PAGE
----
SAY ANYTHING: Is objective journalism dead?

Joey Bagnasco

Before I incessantly blather on with a list of grievances against televised news, I should really mention that I do appreciate the variety and quality of media in this country. 

I feel privileged to have access to the work of a multitude of journalists across many different platforms. 

Right — now for the complaints.

I have felt exasperated for some time at the lack of balanced, independent thought on major TV networks.  This discouraging trend is probably most apparent during political discussions and debates. 

Here, I am mainly referring to the content of talk shows, although the line has been blurred between objective reporting and opinionated commentary. More on that later. 

In regard to politics, televised talk shows seem to have grown increasingly partisan. Every host and guest has an agenda which they are trying to push on the public. These agendas always fall into one of two categories: conservative or liberal.  

I realize that the hosts and guests of the show need to have opinions, but why does every political debate have to be polarized into right vs. left party politics? By looking at every issue only in terms of what fits nicely into the two-party system, these shows do themselves and their viewers a great disservice. 

I am not asking for neutrality of commentary, merely the inclusion of viewpoints outside the realm of the red and blue chess match that perpetually preoccupies the country. 

This oversimplification of issues on major networks tends to favor one party over the other, but more importantly, it serves to stifle independent analysis of a problem and suppress free thought.

A much more serious issue lies in the question of media bias in reporting. 

While a certain amount of bias is tolerable in a talk show, most people agree that straight news stories should be delivered fairly and impartially. 

However, a 2009 poll revealed that two thirds of all Americans believe that “objective and fair journalism is dead.” 

Most major networks have been accused of slanting the news in support of their collective ideals.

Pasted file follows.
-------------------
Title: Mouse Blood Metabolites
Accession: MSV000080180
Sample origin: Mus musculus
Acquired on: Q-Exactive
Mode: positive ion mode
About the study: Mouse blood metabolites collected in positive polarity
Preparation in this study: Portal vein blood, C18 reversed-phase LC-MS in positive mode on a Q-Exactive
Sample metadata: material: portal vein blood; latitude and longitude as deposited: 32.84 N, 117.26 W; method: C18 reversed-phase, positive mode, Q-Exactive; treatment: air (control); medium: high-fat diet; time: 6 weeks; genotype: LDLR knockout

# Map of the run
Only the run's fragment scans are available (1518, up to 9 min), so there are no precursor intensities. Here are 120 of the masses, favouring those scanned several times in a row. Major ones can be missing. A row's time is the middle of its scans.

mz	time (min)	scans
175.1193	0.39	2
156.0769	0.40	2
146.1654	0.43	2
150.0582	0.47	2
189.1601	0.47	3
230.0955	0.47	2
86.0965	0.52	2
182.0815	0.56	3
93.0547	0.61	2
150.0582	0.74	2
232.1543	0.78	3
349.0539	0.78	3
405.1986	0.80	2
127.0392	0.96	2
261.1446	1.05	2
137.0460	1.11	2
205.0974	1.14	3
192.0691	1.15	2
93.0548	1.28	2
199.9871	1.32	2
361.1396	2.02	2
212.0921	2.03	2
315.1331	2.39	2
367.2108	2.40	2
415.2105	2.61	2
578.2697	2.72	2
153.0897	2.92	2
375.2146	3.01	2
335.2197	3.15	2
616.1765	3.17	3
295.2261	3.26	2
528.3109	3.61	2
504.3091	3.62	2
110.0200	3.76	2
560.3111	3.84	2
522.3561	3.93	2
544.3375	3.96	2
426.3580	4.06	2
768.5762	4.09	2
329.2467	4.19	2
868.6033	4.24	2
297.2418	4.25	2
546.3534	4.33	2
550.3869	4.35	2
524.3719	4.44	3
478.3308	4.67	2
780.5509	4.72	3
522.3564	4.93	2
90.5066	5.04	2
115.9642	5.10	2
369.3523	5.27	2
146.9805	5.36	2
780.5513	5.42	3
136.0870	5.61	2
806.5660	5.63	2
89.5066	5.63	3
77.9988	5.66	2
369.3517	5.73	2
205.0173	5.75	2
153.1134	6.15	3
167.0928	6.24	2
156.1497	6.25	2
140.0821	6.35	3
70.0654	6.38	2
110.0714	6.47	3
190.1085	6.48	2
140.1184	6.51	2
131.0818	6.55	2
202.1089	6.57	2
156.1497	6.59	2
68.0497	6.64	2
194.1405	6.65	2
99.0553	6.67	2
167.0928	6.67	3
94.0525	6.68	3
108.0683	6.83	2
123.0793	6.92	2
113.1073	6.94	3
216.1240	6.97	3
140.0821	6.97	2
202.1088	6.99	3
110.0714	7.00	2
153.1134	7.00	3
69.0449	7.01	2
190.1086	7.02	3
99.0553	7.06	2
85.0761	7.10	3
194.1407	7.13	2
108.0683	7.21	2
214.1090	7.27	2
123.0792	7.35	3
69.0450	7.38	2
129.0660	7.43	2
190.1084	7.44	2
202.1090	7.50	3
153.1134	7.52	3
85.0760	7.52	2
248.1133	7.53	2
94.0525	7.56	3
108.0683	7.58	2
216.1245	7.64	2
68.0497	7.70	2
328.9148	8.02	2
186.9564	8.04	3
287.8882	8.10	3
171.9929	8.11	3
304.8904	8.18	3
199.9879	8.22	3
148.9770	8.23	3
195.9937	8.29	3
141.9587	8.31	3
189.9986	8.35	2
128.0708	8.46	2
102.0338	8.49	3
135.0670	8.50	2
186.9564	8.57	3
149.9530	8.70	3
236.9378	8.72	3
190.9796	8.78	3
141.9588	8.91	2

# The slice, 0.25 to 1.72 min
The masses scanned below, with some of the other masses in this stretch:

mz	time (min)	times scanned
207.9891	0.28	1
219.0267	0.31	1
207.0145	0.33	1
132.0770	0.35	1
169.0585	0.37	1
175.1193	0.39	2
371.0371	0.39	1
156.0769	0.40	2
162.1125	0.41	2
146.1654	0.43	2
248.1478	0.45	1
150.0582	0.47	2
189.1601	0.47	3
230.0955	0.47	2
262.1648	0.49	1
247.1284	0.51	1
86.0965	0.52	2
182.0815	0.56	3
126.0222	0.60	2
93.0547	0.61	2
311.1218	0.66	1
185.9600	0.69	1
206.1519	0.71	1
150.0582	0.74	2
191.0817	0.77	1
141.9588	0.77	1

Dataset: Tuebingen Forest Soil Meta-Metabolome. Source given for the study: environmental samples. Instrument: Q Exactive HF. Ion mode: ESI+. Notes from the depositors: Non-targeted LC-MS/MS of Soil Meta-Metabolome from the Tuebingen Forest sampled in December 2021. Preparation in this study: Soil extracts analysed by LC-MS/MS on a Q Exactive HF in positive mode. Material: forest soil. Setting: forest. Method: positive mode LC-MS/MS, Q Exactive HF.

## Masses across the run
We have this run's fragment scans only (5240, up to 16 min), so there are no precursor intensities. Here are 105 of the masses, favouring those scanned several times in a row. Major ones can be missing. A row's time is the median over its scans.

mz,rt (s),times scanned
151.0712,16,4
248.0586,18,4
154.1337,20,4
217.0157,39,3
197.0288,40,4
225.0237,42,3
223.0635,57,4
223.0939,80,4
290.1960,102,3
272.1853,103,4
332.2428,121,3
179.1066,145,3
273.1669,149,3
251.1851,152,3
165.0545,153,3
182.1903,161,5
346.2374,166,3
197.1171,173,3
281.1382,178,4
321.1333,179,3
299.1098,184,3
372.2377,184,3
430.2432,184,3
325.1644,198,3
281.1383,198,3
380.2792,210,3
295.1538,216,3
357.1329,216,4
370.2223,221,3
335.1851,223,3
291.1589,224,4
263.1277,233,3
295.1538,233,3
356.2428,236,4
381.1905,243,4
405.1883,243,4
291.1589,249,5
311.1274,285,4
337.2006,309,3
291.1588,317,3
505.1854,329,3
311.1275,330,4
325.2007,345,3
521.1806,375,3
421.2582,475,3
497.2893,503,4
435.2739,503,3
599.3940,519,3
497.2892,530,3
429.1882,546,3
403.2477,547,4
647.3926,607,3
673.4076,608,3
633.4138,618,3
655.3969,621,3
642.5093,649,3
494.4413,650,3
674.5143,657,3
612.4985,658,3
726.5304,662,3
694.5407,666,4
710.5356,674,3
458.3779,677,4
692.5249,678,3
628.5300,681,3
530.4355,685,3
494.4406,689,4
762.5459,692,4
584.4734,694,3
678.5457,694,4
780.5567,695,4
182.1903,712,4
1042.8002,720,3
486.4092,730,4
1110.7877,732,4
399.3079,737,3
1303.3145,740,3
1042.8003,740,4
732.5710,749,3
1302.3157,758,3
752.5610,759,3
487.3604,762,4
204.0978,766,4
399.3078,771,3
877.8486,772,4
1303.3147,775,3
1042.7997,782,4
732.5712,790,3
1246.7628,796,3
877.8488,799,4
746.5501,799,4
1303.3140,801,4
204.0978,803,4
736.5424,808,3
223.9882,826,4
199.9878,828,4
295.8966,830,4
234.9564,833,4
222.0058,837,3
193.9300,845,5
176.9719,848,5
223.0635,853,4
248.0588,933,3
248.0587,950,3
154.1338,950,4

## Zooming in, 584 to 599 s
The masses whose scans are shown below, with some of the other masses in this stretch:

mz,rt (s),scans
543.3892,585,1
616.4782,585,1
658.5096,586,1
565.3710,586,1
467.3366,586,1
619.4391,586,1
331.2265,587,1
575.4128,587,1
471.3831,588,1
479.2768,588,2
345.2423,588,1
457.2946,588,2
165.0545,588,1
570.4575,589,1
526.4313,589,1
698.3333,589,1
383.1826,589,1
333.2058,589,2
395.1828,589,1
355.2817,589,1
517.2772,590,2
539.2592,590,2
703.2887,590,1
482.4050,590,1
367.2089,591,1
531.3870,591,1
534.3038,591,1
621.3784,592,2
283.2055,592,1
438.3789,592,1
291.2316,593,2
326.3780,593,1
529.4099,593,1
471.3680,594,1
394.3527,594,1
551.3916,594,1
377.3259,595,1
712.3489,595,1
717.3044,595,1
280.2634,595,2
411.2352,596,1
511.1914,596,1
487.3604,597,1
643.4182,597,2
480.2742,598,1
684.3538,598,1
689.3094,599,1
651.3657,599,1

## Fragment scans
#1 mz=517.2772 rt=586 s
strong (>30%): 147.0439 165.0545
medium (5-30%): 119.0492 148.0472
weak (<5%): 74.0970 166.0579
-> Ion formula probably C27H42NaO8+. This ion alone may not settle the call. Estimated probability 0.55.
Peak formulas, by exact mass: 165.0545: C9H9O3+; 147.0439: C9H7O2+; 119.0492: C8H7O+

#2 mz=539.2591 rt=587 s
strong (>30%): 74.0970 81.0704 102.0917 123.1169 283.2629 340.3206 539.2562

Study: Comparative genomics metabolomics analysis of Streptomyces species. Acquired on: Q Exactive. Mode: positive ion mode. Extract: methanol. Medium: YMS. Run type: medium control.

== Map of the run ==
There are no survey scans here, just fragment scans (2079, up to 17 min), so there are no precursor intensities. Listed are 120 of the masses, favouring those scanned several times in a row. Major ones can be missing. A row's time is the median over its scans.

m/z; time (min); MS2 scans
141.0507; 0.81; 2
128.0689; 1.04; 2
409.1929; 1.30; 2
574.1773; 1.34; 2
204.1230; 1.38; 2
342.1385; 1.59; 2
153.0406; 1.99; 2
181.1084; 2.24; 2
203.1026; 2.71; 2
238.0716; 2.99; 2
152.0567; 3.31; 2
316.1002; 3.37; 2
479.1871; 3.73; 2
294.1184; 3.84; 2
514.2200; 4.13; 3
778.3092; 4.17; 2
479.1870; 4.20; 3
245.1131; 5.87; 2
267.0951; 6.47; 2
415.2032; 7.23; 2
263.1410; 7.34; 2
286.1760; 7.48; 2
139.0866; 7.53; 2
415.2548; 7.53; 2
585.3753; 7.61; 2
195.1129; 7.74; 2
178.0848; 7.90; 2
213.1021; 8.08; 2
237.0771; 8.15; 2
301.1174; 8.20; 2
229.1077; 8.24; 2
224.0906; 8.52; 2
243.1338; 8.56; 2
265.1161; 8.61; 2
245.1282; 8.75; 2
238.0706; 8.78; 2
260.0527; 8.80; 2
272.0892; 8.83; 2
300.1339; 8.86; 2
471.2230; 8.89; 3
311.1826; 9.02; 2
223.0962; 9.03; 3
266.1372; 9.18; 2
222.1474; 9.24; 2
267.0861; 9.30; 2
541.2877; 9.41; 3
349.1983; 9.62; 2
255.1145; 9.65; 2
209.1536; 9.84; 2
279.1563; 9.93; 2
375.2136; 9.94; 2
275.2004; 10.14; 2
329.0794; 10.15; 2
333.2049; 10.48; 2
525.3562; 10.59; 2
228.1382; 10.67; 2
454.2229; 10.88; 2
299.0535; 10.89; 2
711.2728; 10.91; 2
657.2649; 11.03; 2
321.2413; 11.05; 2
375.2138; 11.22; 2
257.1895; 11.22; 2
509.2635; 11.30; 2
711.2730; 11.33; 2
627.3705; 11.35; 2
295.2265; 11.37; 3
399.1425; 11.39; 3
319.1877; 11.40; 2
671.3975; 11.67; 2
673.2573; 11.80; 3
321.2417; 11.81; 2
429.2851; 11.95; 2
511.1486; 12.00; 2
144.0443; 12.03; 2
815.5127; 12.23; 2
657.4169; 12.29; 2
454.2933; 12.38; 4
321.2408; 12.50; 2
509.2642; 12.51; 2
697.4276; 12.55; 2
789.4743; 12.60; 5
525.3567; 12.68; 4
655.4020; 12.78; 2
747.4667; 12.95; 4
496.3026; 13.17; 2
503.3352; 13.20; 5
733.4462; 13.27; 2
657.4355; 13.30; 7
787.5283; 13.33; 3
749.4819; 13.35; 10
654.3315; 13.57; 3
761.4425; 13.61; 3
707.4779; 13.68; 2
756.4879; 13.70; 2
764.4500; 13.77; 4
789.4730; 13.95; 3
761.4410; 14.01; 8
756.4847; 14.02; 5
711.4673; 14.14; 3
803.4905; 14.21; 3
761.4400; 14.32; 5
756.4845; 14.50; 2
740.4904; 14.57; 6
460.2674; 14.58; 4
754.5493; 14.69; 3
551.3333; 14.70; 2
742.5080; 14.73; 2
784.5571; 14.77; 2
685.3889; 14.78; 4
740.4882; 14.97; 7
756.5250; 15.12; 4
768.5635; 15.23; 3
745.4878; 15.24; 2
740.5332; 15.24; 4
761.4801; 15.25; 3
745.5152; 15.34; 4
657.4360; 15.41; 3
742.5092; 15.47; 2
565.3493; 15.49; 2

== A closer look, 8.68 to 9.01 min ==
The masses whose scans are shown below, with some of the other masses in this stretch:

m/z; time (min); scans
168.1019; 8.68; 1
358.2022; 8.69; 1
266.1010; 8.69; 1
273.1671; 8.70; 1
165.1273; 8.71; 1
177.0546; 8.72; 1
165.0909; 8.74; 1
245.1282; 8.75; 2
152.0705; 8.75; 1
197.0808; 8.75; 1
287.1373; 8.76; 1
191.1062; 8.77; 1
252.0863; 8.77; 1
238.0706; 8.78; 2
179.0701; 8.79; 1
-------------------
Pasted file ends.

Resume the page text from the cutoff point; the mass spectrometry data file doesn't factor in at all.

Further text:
While Fox News is notoriously conservative, CNN and MSNBC tend to be highly liberal. 

Critics have said that these privately owned organizations have not even tried to remain nonpartisan.  

I suppose the question is: Do these media giants have the right to try to sway public opinion? 

I assert that at least for a news program, their primary concern must be for an objective, balanced account of events, uncolored by the network’s or the reporter’s opinions.  

The underlying mechanism which allows biased news coverage might be the mixing of news stories with opinion-based commentary.  

When a news report is delivered with or directly followed by “analysis,” you can end up with the equivalent of an editorial masquerading as a piece of straight news. 

The lack of respect for the distinction between fact and commentary makes watching most news broadcasts downright painful for me.  

The simple solution for networks is a bit more open-mindedness during debates and a stricter observance of the difference between what they are supposed to report during a news program, which are the facts, and everything else.

I appreciate the gift of freedom of speech, and don’t believe that news networks have done anything illegal, but I have learned not to expect impartial news coverage and to listen to media outlets very skeptically. 

I wish I didn’t have to. 


       Joey Bagnasco is a sophomore English major from Waco, Texas. He can be reached at [email protected]